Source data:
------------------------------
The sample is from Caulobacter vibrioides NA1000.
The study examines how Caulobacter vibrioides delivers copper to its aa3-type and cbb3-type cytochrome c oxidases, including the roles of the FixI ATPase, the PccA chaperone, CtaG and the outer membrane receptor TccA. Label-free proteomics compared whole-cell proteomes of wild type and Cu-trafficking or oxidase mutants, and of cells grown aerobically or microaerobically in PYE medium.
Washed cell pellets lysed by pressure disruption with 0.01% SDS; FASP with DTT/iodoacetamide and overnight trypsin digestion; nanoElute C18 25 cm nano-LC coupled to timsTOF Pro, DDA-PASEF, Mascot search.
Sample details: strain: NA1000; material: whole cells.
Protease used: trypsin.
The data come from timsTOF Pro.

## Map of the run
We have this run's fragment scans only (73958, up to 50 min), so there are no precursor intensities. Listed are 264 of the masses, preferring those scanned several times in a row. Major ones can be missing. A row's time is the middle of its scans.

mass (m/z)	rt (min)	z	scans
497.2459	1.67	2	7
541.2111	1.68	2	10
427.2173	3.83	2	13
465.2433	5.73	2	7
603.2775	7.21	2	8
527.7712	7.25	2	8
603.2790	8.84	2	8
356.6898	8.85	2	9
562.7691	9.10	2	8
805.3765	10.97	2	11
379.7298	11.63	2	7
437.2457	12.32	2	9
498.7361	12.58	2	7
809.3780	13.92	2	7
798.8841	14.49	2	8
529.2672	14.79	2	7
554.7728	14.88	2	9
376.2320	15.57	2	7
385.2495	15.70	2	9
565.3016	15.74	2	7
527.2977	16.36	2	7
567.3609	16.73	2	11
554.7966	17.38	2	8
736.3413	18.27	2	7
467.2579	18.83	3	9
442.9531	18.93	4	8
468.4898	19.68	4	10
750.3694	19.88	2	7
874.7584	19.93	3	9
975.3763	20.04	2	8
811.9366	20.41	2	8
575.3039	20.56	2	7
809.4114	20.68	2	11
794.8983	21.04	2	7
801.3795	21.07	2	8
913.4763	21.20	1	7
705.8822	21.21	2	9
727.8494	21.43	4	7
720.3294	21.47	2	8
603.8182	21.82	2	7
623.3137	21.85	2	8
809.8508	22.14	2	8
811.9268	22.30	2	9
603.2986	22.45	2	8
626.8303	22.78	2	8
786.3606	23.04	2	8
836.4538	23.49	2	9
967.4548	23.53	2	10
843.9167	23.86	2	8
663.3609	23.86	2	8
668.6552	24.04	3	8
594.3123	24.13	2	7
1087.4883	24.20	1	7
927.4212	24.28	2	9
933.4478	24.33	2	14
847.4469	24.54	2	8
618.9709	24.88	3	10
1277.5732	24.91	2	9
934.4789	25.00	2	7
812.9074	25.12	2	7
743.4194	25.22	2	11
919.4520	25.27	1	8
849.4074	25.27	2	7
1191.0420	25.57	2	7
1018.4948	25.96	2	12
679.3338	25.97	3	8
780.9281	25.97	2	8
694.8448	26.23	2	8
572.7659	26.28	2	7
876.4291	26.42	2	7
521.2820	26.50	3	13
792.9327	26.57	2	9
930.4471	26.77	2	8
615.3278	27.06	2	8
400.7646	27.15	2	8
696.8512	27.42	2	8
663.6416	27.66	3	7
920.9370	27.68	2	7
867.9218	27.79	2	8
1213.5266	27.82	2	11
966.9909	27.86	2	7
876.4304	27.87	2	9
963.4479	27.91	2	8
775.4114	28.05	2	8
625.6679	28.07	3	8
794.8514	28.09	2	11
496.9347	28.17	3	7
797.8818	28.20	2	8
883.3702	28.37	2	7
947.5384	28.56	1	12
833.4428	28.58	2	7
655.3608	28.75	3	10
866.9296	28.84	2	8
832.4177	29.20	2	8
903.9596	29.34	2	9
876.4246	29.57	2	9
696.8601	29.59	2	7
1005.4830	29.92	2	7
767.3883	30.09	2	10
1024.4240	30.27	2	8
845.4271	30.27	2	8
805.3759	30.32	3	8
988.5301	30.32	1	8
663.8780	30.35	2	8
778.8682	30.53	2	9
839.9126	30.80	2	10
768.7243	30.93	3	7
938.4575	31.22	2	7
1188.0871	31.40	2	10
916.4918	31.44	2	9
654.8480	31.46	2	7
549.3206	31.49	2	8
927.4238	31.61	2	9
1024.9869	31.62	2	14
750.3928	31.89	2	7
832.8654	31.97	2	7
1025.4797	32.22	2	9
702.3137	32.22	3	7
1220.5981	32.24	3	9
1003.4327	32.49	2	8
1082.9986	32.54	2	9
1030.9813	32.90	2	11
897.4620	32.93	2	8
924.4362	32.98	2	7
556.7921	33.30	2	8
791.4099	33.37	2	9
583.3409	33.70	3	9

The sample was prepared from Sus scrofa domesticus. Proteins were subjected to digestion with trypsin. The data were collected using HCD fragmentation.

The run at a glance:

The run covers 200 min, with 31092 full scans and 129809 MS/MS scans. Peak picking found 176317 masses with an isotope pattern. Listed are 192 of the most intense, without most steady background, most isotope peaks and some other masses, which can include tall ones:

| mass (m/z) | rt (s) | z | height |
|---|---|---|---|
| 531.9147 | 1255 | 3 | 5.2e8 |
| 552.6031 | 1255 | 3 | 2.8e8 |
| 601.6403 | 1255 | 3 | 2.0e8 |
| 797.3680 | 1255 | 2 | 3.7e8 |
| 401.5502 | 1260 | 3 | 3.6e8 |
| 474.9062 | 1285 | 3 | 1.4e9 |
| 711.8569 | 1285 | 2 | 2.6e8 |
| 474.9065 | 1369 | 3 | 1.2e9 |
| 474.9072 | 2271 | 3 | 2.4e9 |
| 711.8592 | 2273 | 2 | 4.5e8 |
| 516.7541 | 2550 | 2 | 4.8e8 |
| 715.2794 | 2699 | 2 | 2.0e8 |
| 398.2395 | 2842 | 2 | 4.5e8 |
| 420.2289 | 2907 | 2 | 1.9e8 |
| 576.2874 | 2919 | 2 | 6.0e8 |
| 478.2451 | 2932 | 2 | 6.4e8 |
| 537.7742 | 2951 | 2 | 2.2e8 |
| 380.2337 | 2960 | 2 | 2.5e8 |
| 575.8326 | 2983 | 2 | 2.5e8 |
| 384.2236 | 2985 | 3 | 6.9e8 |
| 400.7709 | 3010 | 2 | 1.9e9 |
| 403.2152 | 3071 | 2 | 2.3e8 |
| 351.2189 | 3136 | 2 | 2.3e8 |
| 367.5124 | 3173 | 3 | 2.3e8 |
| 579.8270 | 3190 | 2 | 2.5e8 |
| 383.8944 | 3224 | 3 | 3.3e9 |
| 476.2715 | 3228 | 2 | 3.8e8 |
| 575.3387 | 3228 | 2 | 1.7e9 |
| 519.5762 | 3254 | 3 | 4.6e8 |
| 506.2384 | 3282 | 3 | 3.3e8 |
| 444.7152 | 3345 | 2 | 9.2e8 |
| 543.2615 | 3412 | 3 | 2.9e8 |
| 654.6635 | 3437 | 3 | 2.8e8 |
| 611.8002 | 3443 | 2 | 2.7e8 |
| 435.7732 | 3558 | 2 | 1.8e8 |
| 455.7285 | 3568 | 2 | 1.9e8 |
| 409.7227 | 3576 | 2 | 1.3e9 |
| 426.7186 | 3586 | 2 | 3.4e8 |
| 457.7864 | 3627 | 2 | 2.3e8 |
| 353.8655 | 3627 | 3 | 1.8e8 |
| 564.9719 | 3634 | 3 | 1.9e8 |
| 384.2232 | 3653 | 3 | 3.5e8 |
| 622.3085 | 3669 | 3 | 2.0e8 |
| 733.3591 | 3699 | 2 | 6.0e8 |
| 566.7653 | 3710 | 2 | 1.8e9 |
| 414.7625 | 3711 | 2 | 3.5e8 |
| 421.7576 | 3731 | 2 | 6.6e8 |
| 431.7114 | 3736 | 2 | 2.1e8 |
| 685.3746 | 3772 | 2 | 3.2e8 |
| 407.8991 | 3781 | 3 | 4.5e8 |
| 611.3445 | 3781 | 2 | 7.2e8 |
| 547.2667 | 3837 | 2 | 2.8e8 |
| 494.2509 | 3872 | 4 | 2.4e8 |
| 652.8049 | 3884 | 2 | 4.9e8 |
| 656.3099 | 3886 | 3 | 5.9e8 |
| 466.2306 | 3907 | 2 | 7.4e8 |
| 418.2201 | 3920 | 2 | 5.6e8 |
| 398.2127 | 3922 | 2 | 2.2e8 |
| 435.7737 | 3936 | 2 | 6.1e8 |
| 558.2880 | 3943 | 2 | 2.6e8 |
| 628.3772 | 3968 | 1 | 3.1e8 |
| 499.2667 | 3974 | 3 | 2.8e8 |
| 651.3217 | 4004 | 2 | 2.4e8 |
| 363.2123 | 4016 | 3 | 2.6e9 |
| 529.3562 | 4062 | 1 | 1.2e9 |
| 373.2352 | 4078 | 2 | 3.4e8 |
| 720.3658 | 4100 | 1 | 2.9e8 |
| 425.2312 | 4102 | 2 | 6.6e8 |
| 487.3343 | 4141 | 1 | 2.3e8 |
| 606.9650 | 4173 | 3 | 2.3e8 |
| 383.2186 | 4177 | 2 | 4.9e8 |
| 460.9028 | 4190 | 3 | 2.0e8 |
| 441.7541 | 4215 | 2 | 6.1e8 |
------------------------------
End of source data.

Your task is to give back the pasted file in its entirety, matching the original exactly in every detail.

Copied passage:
The sample is from Caulobacter vibrioides NA1000.
The study examines how Caulobacter vibrioides delivers copper to its aa3-type and cbb3-type cytochrome c oxidases, including the roles of the FixI ATPase, the PccA chaperone, CtaG and the outer membrane receptor TccA. Label-free proteomics compared whole-cell proteomes of wild type and Cu-trafficking or oxidase mutants, and of cells grown aerobically or microaerobically in PYE medium.
Washed cell pellets lysed by pressure disruption with 0.01% SDS; FASP with DTT/iodoacetamide and overnight trypsin digestion; nanoElute C18 25 cm nano-LC coupled to timsTOF Pro, DDA-PASEF, Mascot search.
Sample details: strain: NA1000; material: whole cells.
Protease used: trypsin.
The data come from timsTOF Pro.

## Map of the run
We have this run's fragment scans only (73958, up to 50 min), so there are no precursor intensities. Listed are 264 of the masses, preferring those scanned several times in a row. Major ones can be missing. A row's time is the middle of its scans.

mass (m/z)	rt (min)	z	scans
497.2459	1.67	2	7
541.2111	1.68	2	10
427.2173	3.83	2	13
465.2433	5.73	2	7
603.2775	7.21	2	8
527.7712	7.25	2	8
603.2790	8.84	2	8
356.6898	8.85	2	9
562.7691	9.10	2	8
805.3765	10.97	2	11
379.7298	11.63	2	7
437.2457	12.32	2	9
498.7361	12.58	2	7
809.3780	13.92	2	7
798.8841	14.49	2	8
529.2672	14.79	2	7
554.7728	14.88	2	9
376.2320	15.57	2	7
385.2495	15.70	2	9
565.3016	15.74	2	7
527.2977	16.36	2	7
567.3609	16.73	2	11
554.7966	17.38	2	8
736.3413	18.27	2	7
467.2579	18.83	3	9
442.9531	18.93	4	8
468.4898	19.68	4	10
750.3694	19.88	2	7
874.7584	19.93	3	9
975.3763	20.04	2	8
811.9366	20.41	2	8
575.3039	20.56	2	7
809.4114	20.68	2	11
794.8983	21.04	2	7
801.3795	21.07	2	8
913.4763	21.20	1	7
705.8822	21.21	2	9
727.8494	21.43	4	7
720.3294	21.47	2	8
603.8182	21.82	2	7
623.3137	21.85	2	8
809.8508	22.14	2	8
811.9268	22.30	2	9
603.2986	22.45	2	8
626.8303	22.78	2	8
786.3606	23.04	2	8
836.4538	23.49	2	9
967.4548	23.53	2	10
843.9167	23.86	2	8
663.3609	23.86	2	8
668.6552	24.04	3	8
594.3123	24.13	2	7
1087.4883	24.20	1	7
927.4212	24.28	2	9
933.4478	24.33	2	14
847.4469	24.54	2	8
618.9709	24.88	3	10
1277.5732	24.91	2	9
934.4789	25.00	2	7
812.9074	25.12	2	7
743.4194	25.22	2	11
919.4520	25.27	1	8
849.4074	25.27	2	7
1191.0420	25.57	2	7
1018.4948	25.96	2	12
679.3338	25.97	3	8
780.9281	25.97	2	8
694.8448	26.23	2	8
572.7659	26.28	2	7
876.4291	26.42	2	7
521.2820	26.50	3	13
792.9327	26.57	2	9
930.4471	26.77	2	8
615.3278	27.06	2	8
400.7646	27.15	2	8
696.8512	27.42	2	8
663.6416	27.66	3	7
920.9370	27.68	2	7
867.9218	27.79	2	8
1213.5266	27.82	2	11
966.9909	27.86	2	7
876.4304	27.87	2	9
963.4479	27.91	2	8
775.4114	28.05	2	8
625.6679	28.07	3	8
794.8514	28.09	2	11
496.9347	28.17	3	7
797.8818	28.20	2	8
883.3702	28.37	2	7
947.5384	28.56	1	12
833.4428	28.58	2	7
655.3608	28.75	3	10
866.9296	28.84	2	8
832.4177	29.20	2	8
903.9596	29.34	2	9
876.4246	29.57	2	9
696.8601	29.59	2	7
1005.4830	29.92	2	7
767.3883	30.09	2	10
1024.4240	30.27	2	8
845.4271	30.27	2	8
805.3759	30.32	3	8
988.5301	30.32	1	8
663.8780	30.35	2	8
778.8682	30.53	2	9
839.9126	30.80	2	10
768.7243	30.93	3	7
938.4575	31.22	2	7
1188.0871	31.40	2	10
916.4918	31.44	2	9
654.8480	31.46	2	7
549.3206	31.49	2	8
927.4238	31.61	2	9
1024.9869	31.62	2	14
750.3928	31.89	2	7
832.8654	31.97	2	7
1025.4797	32.22	2	9
702.3137	32.22	3	7
1220.5981	32.24	3	9
1003.4327	32.49	2	8
1082.9986	32.54	2	9
1030.9813	32.90	2	11
897.4620	32.93	2	8
924.4362	32.98	2	7
556.7921	33.30	2	8
791.4099	33.37	2	9
583.3409	33.70	3	9

The sample was prepared from Sus scrofa domesticus. Proteins were subjected to digestion with trypsin. The data were collected using HCD fragmentation.

The run at a glance:

The run covers 200 min, with 31092 full scans and 129809 MS/MS scans. Peak picking found 176317 masses with an isotope pattern. Listed are 192 of the most intense, without most steady background, most isotope peaks and some other masses, which can include tall ones:

| mass (m/z) | rt (s) | z | height |
|---|---|---|---|
| 531.9147 | 1255 | 3 | 5.2e8 |
| 552.6031 | 1255 | 3 | 2.8e8 |
| 601.6403 | 1255 | 3 | 2.0e8 |
| 797.3680 | 1255 | 2 | 3.7e8 |
| 401.5502 | 1260 | 3 | 3.6e8 |
| 474.9062 | 1285 | 3 | 1.4e9 |
| 711.8569 | 1285 | 2 | 2.6e8 |
| 474.9065 | 1369 | 3 | 1.2e9 |
| 474.9072 | 2271 | 3 | 2.4e9 |
| 711.8592 | 2273 | 2 | 4.5e8 |
| 516.7541 | 2550 | 2 | 4.8e8 |
| 715.2794 | 2699 | 2 | 2.0e8 |
| 398.2395 | 2842 | 2 | 4.5e8 |
| 420.2289 | 2907 | 2 | 1.9e8 |
| 576.2874 | 2919 | 2 | 6.0e8 |
| 478.2451 | 2932 | 2 | 6.4e8 |
| 537.7742 | 2951 | 2 | 2.2e8 |
| 380.2337 | 2960 | 2 | 2.5e8 |
| 575.8326 | 2983 | 2 | 2.5e8 |
| 384.2236 | 2985 | 3 | 6.9e8 |
| 400.7709 | 3010 | 2 | 1.9e9 |
| 403.2152 | 3071 | 2 | 2.3e8 |
| 351.2189 | 3136 | 2 | 2.3e8 |
| 367.5124 | 3173 | 3 | 2.3e8 |
| 579.8270 | 3190 | 2 | 2.5e8 |
| 383.8944 | 3224 | 3 | 3.3e9 |
| 476.2715 | 3228 | 2 | 3.8e8 |
| 575.3387 | 3228 | 2 | 1.7e9 |
| 519.5762 | 3254 | 3 | 4.6e8 |
| 506.2384 | 3282 | 3 | 3.3e8 |
| 444.7152 | 3345 | 2 | 9.2e8 |
| 543.2615 | 3412 | 3 | 2.9e8 |
| 654.6635 | 3437 | 3 | 2.8e8 |
| 611.8002 | 3443 | 2 | 2.7e8 |
| 435.7732 | 3558 | 2 | 1.8e8 |
| 455.7285 | 3568 | 2 | 1.9e8 |
| 409.7227 | 3576 | 2 | 1.3e9 |
| 426.7186 | 3586 | 2 | 3.4e8 |
| 457.7864 | 3627 | 2 | 2.3e8 |
| 353.8655 | 3627 | 3 | 1.8e8 |
| 564.9719 | 3634 | 3 | 1.9e8 |
| 384.2232 | 3653 | 3 | 3.5e8 |
| 622.3085 | 3669 | 3 | 2.0e8 |
| 733.3591 | 3699 | 2 | 6.0e8 |
| 566.7653 | 3710 | 2 | 1.8e9 |
| 414.7625 | 3711 | 2 | 3.5e8 |
| 421.7576 | 3731 | 2 | 6.6e8 |
| 431.7114 | 3736 | 2 | 2.1e8 |
| 685.3746 | 3772 | 2 | 3.2e8 |
| 407.8991 | 3781 | 3 | 4.5e8 |
| 611.3445 | 3781 | 2 | 7.2e8 |
| 547.2667 | 3837 | 2 | 2.8e8 |
| 494.2509 | 3872 | 4 | 2.4e8 |
| 652.8049 | 3884 | 2 | 4.9e8 |
| 656.3099 | 3886 | 3 | 5.9e8 |
| 466.2306 | 3907 | 2 | 7.4e8 |
| 418.2201 | 3920 | 2 | 5.6e8 |
| 398.2127 | 3922 | 2 | 2.2e8 |
| 435.7737 | 3936 | 2 | 6.1e8 |
| 558.2880 | 3943 | 2 | 2.6e8 |
| 628.3772 | 3968 | 1 | 3.1e8 |
| 499.2667 | 3974 | 3 | 2.8e8 |
| 651.3217 | 4004 | 2 | 2.4e8 |
| 363.2123 | 4016 | 3 | 2.6e9 |
| 529.3562 | 4062 | 1 | 1.2e9 |
| 373.2352 | 4078 | 2 | 3.4e8 |
| 720.3658 | 4100 | 1 | 2.9e8 |
| 425.2312 | 4102 | 2 | 6.6e8 |
| 487.3343 | 4141 | 1 | 2.3e8 |
| 606.9650 | 4173 | 3 | 2.3e8 |
| 383.2186 | 4177 | 2 | 4.9e8 |
| 460.9028 | 4190 | 3 | 2.0e8 |
| 441.7541 | 4215 | 2 | 6.1e8 |